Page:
Classical music has an image problem.
Pianist Nicole Tj and violinist Thomas Lo, two recent graduates of the Melbourne Conservatorium of Music are working to flip younger people’s perception that classical music needs to be a stuffy experience.
In 2013 the Melbourne pair formed anon., a chamber-music duo dedicated to pushing the boundaries of performing the genre by filtering it through the lenses of fashion, photography, film and architectural space.
“People aren’t as involved in live performances as they could be,” says Tj. “With anon. we wanted to see what we could do to reinvent the concert experience itself.”
Their latest performance project is Trailer Music. It asks: What if you created a film inspired by music, instead of the other way around?
“Our idea was to explore what happens when you try to represent music visually,” Tj says.
After bringing composer Nicholas Buc on board to write a 12-minute piece, a Pozible campaign earlier this year provided the funding to put out a call for filmmakers. They settled on six emerging directors: Junhan Foong, Justin Sebastian, Michael Chandra, Timothy Casten, Brooke SHH Aung, and Liam Gordes, with Joel Harmsworth from The Sweet Shop production company as supervising director and Mages Ruiz Diaz (Production Lead of TedX Melbourne) as project manager.'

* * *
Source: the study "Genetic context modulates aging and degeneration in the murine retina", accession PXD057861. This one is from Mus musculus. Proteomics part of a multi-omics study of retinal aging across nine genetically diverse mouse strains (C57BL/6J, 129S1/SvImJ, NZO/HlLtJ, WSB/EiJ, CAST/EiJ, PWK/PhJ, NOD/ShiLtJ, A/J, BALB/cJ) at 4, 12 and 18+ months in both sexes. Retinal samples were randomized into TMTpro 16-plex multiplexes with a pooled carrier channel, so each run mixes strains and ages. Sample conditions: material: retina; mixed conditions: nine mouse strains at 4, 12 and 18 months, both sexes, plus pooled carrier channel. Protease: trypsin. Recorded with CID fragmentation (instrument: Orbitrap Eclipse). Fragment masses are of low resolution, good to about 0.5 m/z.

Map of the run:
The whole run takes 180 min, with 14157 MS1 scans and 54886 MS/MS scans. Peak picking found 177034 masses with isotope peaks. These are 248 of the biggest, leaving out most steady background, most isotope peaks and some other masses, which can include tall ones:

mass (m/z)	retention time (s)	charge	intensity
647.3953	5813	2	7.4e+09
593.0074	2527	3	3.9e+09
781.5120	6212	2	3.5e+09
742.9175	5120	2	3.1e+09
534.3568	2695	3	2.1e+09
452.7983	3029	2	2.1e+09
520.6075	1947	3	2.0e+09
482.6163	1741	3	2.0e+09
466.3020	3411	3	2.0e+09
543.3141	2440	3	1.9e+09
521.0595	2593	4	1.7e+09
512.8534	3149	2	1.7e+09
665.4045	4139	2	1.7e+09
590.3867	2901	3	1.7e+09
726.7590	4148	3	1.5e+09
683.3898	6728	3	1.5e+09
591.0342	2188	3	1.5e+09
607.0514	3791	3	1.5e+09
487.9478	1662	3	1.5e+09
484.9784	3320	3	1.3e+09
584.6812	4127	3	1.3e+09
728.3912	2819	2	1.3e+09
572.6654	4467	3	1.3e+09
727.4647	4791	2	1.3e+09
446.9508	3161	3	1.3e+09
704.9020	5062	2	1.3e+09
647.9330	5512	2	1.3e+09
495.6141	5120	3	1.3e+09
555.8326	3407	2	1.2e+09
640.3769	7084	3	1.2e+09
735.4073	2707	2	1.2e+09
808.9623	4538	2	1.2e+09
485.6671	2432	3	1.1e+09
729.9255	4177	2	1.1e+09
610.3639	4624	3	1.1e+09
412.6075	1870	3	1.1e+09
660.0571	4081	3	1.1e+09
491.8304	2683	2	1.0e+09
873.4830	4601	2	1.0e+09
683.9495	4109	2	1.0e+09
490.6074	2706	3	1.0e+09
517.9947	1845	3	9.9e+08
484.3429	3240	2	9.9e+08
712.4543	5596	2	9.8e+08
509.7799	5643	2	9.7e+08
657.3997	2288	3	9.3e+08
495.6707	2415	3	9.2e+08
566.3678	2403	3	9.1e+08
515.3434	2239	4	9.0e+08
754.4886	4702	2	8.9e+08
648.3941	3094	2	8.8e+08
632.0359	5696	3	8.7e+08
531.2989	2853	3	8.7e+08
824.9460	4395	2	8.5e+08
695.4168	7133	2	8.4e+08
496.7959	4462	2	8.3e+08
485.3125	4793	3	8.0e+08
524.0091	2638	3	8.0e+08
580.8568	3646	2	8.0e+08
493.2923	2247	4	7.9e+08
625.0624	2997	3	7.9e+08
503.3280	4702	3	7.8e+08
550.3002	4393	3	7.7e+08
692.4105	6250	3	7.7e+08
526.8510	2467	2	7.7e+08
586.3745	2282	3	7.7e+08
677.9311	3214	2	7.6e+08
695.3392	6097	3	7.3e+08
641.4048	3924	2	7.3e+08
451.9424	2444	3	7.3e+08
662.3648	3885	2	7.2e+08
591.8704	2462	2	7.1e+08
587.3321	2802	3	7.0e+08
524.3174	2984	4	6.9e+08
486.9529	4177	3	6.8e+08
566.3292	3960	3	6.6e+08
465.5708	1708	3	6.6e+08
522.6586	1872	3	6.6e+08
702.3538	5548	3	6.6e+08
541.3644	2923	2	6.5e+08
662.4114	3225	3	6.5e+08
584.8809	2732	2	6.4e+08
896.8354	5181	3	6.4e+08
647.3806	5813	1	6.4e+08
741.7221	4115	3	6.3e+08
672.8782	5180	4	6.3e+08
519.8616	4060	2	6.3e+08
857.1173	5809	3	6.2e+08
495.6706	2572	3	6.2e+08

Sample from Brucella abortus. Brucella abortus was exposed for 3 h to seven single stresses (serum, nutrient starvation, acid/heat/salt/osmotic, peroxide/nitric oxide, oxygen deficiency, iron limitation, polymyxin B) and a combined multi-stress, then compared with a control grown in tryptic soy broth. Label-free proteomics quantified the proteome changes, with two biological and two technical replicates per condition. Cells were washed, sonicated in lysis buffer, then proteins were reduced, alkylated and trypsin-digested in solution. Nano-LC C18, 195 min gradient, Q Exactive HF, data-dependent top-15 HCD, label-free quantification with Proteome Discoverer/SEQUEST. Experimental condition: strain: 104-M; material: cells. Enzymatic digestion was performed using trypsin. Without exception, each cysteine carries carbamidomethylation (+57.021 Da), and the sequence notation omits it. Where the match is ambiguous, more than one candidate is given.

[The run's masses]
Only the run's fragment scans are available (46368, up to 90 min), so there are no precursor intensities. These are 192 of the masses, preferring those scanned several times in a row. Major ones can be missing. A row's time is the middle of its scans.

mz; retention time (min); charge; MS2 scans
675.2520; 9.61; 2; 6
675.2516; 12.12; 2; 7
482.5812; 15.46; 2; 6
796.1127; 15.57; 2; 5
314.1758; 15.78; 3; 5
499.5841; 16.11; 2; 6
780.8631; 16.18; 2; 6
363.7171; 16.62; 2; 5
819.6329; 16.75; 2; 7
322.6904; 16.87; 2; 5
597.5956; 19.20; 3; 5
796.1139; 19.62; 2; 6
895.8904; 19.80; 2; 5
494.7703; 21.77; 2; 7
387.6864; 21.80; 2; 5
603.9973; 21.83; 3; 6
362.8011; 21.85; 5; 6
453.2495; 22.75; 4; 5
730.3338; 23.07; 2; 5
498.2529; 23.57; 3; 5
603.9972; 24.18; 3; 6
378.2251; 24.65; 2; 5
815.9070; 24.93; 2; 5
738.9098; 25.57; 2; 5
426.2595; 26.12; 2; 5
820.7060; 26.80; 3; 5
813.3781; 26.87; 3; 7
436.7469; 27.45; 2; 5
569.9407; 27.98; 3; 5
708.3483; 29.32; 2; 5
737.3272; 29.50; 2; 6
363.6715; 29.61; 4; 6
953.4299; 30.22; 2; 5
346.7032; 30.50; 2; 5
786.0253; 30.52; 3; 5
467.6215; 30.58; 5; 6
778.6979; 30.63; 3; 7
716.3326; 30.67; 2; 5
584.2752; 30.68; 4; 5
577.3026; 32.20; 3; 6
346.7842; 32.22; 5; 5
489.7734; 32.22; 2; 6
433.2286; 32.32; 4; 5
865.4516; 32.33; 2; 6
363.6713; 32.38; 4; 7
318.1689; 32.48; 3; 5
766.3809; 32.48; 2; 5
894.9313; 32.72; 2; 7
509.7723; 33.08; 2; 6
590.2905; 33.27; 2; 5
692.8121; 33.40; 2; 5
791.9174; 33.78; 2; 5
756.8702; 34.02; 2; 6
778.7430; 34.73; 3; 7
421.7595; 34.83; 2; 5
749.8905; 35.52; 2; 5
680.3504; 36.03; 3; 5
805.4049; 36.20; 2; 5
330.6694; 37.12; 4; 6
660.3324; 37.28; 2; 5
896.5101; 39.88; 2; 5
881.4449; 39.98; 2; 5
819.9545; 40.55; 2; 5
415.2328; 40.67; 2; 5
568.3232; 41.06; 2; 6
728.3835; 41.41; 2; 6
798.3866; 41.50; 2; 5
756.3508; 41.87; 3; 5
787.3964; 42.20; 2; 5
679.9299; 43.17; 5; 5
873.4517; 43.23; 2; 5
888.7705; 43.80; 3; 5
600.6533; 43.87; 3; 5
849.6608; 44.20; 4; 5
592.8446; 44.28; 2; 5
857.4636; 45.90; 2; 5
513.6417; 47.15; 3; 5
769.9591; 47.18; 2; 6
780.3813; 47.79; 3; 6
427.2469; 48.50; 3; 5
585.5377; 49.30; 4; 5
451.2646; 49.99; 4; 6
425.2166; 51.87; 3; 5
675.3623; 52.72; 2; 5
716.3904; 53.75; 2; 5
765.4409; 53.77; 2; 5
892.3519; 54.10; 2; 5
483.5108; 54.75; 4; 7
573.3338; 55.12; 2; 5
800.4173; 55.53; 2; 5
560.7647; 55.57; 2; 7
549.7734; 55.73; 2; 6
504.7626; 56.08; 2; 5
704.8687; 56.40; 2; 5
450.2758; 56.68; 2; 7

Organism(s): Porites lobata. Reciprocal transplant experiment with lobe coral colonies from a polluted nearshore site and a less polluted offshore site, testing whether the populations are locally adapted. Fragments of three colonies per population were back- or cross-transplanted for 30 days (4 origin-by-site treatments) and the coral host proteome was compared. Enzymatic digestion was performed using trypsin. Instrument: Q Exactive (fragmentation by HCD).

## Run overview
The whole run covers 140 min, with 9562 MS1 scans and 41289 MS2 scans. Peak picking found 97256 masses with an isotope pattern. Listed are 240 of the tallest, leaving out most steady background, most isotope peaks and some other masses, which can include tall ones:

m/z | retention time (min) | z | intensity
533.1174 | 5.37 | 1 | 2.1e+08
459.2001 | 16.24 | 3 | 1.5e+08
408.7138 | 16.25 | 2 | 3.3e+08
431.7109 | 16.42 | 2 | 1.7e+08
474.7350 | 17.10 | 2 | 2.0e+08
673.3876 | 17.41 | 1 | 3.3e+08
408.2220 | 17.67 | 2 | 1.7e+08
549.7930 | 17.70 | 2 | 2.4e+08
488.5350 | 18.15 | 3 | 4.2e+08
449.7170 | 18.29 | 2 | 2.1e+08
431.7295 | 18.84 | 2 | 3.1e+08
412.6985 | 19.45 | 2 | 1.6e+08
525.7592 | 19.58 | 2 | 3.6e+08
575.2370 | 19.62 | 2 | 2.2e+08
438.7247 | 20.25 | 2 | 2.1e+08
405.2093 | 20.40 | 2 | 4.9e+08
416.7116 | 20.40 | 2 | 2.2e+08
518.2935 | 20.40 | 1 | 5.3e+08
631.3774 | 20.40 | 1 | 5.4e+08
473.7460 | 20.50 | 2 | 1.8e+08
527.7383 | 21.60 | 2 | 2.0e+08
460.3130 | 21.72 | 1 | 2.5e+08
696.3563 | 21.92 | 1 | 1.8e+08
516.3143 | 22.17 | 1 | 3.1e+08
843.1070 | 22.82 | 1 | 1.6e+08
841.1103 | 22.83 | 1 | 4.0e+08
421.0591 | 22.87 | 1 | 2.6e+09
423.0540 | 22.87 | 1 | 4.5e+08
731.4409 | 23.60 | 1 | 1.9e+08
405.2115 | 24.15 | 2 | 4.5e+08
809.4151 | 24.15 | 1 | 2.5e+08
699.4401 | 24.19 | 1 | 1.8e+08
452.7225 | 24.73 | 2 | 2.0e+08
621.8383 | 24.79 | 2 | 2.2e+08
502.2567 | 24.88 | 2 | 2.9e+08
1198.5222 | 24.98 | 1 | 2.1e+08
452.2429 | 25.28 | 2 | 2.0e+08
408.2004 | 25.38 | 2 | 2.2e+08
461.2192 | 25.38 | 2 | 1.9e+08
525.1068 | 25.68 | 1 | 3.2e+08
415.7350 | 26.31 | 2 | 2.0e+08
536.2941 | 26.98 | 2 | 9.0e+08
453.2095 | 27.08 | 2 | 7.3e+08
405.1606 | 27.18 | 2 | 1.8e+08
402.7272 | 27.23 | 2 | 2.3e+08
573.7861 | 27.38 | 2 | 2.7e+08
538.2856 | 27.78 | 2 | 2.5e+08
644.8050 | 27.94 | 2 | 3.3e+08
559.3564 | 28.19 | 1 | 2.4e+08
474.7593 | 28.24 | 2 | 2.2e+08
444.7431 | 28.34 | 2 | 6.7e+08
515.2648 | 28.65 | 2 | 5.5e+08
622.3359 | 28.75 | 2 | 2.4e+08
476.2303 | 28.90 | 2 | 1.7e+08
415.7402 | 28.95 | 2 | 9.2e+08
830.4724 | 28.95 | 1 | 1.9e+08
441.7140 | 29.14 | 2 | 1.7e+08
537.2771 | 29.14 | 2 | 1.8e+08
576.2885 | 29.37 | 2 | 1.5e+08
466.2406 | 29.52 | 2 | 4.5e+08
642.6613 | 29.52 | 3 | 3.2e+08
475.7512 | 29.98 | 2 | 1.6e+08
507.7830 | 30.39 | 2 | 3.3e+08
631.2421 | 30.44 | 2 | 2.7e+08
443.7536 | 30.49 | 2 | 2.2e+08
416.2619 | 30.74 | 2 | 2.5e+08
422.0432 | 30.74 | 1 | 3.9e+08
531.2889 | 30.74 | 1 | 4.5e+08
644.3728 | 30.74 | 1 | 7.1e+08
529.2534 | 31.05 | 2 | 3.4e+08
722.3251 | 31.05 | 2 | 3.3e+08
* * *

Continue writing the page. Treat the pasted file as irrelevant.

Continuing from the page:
“They’ve each been allocated a segment of the music to work with. The only boundary we gave them is a starting and ending phrase to link the segments together,” Tj says. The result is six linked short-narrative films, each around two minutes long – roughly the length of a movie trailer.
This Saturday night’s performance of Trailer Music is structured as a concert, with local cellist Tim Hennessy joining anon. for the night.
The Trailer Music piece will be played first, followed by one of the masterpieces of the classical period of the piano trio (Saint-Saëns Piano Trio No. 2 in E minor, Op. 92). Then, they’ll show the film with the music.
“The idea is to show the audience this is what six filmmakers have put together based on the music, and they can see how similar it is or how it differs from their perceptions.”
While it’s interested in further exploring the link between film and music, Tj says that at its core anon. remains a music group. “It’s a concert experience, but the film is an essential part of that experience. We want to get the audience members in the zone, to tap into their imaginations and create their own perceptions of the music. We’re going to take them on a bit of a journey.”
Trailer Music takes place on Saturday August 29 at 7pm at the Meat Market, 3 Blackwood Street, North Melbourne.